An interview with Mustafa Barghouthi
What do you mean by the Third Way in Palestine?
Palestinians do not have to choose between autocracy and fundamentalism. There is a democratic alternative. Palestine could be a state that is independent and sovereign and democratic. A country that respects citizens, with rule of law, an independent judiciary. A place where people can elect their leaders not only once but again and again. I believe in that and I believe that the vast majority of people in Palestine want it.
What are the sources of strength helping a democratic political culture emerge?
We have a relatively developed civil society that is the outcome of two intifadas. People have to struggle to survive, to organize themselves. There is a strong NGO community which is a sign of self-reliance. There is also a multiparty political system. There is no room for autocracy at the moment because those in authority need the people. A fourth factor is, I think, international exposure. Palestine is one of the most cosmopolitan countries in the Arab world. Traditions in the Palestine national movement go back to the turn of the last century. There are negative factors too. The surrounding Arab countries provide poor models for democratic development. The Israeli occupation is constantly suppressing democratic forces and supporting autocracy to control the population. Yet I believe that if there is a place in the Arab world that has a chance of being a democratic model it would be Palestine. I also believe we are giving an example to other countries.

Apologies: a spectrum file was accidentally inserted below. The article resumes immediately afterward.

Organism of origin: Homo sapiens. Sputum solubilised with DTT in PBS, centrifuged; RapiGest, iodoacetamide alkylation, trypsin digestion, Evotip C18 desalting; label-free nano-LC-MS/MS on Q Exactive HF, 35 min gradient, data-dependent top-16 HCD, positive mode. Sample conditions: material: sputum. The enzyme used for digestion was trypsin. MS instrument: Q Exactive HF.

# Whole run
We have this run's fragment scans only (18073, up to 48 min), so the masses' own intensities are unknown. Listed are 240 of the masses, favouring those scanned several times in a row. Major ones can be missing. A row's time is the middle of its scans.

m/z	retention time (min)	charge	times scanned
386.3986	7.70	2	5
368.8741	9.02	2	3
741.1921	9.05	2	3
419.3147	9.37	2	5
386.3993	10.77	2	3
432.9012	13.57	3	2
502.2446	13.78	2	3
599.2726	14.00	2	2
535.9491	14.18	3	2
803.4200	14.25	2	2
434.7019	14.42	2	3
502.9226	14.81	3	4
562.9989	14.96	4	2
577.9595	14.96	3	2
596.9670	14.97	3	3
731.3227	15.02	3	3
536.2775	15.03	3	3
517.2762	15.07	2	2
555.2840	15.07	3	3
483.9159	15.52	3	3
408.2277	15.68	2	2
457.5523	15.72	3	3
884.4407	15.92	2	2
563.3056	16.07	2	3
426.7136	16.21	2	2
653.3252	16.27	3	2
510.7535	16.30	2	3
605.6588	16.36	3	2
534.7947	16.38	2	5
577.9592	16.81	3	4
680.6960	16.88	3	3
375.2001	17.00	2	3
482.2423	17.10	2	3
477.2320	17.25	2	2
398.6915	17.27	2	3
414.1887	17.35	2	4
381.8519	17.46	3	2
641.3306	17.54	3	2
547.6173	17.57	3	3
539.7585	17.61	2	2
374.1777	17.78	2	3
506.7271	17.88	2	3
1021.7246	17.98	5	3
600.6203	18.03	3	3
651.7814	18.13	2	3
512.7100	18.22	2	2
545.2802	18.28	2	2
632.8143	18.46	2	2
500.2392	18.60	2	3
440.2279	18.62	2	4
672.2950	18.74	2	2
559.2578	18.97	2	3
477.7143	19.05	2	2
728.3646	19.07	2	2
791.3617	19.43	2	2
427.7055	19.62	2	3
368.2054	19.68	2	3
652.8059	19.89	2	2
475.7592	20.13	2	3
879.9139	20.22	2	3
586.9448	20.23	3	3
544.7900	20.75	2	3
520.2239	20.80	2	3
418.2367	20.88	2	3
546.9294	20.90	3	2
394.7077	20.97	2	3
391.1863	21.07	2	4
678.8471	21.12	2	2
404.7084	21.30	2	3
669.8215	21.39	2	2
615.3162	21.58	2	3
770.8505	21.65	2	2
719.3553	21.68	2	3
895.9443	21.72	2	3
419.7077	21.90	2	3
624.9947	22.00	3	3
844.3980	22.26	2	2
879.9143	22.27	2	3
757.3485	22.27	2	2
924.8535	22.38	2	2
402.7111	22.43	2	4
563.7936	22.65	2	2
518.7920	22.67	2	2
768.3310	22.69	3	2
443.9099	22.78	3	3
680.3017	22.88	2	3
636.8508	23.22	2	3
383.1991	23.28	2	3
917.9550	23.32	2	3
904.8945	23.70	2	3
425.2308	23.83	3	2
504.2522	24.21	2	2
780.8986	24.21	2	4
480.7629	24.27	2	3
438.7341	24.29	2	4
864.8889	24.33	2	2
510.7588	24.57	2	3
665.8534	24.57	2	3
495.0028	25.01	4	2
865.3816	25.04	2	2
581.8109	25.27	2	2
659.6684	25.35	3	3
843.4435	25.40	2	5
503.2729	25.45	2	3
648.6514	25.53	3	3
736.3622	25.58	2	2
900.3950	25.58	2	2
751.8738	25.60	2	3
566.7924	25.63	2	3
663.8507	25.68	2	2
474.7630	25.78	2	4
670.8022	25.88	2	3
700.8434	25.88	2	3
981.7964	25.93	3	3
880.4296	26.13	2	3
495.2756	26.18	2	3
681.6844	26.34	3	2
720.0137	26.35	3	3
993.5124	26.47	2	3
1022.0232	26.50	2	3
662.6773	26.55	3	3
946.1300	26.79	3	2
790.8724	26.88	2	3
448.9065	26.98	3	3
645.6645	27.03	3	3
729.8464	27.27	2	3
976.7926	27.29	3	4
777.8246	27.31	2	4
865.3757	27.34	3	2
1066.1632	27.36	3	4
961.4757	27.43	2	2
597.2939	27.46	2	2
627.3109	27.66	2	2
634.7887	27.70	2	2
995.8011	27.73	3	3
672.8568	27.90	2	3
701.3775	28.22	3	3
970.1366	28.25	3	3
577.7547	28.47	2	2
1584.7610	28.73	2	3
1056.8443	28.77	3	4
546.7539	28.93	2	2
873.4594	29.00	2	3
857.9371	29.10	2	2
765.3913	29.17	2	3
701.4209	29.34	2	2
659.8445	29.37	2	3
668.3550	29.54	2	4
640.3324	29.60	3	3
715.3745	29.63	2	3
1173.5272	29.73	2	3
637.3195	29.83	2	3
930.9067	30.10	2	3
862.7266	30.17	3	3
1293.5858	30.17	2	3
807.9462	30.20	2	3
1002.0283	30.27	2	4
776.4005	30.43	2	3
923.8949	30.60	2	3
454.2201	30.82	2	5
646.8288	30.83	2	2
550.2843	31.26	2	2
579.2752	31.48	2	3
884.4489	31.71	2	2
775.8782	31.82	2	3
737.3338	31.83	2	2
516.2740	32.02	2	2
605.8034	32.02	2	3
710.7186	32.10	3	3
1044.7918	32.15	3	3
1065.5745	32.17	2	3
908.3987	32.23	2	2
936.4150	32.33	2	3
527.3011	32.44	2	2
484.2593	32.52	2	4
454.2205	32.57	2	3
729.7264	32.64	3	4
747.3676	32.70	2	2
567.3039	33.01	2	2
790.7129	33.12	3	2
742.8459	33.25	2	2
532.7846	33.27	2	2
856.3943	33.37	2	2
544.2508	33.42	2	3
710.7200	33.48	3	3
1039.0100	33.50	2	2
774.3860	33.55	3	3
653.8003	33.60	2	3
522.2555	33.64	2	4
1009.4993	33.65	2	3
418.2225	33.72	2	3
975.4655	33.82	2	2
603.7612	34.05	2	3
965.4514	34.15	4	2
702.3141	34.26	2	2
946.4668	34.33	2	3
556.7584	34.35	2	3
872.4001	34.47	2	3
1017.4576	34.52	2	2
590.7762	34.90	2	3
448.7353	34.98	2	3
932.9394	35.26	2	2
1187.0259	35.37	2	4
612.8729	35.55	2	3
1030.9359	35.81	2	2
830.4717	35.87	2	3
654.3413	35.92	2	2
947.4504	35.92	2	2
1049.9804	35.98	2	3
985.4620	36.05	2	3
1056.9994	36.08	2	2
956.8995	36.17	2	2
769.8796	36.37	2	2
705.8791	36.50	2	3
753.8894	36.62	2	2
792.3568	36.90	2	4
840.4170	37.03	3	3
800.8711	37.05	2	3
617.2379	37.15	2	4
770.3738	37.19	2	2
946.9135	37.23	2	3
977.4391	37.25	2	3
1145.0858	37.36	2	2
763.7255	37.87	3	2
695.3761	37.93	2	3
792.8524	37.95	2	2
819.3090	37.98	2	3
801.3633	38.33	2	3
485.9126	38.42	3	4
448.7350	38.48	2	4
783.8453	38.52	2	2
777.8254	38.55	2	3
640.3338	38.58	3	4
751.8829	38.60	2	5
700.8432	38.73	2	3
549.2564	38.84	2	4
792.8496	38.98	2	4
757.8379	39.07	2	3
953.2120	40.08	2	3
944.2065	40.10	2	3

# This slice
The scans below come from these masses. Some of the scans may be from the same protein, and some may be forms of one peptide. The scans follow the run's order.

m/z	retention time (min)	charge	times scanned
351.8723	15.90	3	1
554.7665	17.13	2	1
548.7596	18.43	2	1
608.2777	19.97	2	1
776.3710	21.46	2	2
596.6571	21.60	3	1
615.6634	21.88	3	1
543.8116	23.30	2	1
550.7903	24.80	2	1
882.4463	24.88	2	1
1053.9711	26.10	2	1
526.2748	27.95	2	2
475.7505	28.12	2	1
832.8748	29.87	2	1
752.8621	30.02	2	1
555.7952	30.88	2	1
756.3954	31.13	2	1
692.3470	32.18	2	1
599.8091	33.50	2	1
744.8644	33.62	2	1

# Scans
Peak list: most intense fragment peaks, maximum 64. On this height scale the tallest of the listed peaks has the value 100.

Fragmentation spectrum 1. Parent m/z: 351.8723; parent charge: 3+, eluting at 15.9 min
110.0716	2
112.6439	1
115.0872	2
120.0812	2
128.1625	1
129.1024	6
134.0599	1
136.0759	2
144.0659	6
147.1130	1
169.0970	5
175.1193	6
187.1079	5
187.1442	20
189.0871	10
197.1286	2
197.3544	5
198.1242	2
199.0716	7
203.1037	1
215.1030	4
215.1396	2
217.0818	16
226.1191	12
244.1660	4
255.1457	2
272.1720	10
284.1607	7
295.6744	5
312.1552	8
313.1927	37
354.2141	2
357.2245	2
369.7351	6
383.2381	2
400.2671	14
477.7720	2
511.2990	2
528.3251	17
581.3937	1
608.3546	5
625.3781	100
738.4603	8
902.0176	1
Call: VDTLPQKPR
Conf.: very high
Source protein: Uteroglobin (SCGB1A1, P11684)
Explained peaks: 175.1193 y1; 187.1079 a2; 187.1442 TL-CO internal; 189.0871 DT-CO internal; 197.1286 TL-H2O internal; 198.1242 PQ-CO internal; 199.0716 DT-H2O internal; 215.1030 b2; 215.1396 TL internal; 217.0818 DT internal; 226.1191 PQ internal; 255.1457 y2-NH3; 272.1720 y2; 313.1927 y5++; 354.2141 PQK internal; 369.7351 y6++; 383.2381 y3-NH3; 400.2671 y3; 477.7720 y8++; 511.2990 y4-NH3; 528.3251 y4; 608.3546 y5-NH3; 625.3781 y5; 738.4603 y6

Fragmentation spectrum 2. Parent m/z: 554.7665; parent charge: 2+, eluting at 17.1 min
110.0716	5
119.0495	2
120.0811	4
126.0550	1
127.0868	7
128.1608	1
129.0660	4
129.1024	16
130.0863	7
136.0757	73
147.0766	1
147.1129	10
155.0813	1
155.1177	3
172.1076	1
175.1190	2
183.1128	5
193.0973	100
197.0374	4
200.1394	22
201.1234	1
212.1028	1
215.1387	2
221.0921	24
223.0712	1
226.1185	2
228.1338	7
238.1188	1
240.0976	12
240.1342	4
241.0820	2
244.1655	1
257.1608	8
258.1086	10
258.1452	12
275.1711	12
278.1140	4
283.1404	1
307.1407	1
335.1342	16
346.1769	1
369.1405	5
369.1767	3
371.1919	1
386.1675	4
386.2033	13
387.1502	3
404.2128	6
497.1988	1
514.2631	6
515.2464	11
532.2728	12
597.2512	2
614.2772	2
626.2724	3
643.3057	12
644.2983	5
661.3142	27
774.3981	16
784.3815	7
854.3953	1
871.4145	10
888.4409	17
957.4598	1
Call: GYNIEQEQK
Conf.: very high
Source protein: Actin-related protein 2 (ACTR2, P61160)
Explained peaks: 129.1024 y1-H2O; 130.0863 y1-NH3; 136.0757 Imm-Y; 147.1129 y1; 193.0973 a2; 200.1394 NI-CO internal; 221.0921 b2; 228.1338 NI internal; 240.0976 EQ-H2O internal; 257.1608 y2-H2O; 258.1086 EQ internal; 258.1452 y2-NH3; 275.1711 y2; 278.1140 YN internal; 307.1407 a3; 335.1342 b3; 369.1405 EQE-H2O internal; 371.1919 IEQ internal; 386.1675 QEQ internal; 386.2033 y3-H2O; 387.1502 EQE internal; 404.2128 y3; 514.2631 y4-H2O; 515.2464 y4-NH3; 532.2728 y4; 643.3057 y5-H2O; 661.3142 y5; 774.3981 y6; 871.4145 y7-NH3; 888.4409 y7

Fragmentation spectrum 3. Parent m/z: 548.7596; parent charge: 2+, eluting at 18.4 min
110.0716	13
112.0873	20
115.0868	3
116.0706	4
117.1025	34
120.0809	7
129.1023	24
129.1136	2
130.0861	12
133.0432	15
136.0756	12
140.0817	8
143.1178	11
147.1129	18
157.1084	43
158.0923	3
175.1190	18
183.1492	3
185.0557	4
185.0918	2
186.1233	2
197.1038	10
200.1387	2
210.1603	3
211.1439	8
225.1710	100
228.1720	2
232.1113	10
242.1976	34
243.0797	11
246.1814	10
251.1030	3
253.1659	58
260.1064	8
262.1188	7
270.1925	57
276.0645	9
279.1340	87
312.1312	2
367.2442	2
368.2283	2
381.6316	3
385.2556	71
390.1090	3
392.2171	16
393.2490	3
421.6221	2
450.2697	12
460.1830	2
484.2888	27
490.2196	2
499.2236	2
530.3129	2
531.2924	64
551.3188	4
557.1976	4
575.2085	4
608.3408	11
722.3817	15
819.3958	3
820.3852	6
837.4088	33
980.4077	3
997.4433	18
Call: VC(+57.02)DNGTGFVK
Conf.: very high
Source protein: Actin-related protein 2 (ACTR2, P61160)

It seems to me in the current situation between Israel and Palestine that the fundamentalisms in each society have a better chance of strengthening each other than do the democratic forces.
The group that should be faced with that accusation is the Israeli Labor Party. The Labor Party never believed that Palestinians can have a democracy. There are other good forces in Israel on the Left that we co-operate with. But the Labor Party caved in. It abandoned democratic principles for the sake of being a nationalist/Zionist force. For them their Zionist principles are ahead of other principles.
People have said that this intifada is not based as much in the grassroots as the first intifada. The fact that the Israelis have withdrawn from the cities, that the weapons are more military weapons, that the Palestinian Authority is in place and performs some of the functions of government have all contributed to this. How do you read that?
Yes, partially this is true – because of the presence of the Authority and the over-militarization of the issue. But there is still a strong grassroots element. The only difference is that it comes in waves. It all depends on the period. It is not like the previous intifada which was gradually developing. It moves very fast. Sometimes you feel it is all military and at other times you feel it is totally popular. But I think it is becoming more grassroots: more people are affected, more people involved and more people organized. So I wouldn’t discount its grassroots nature.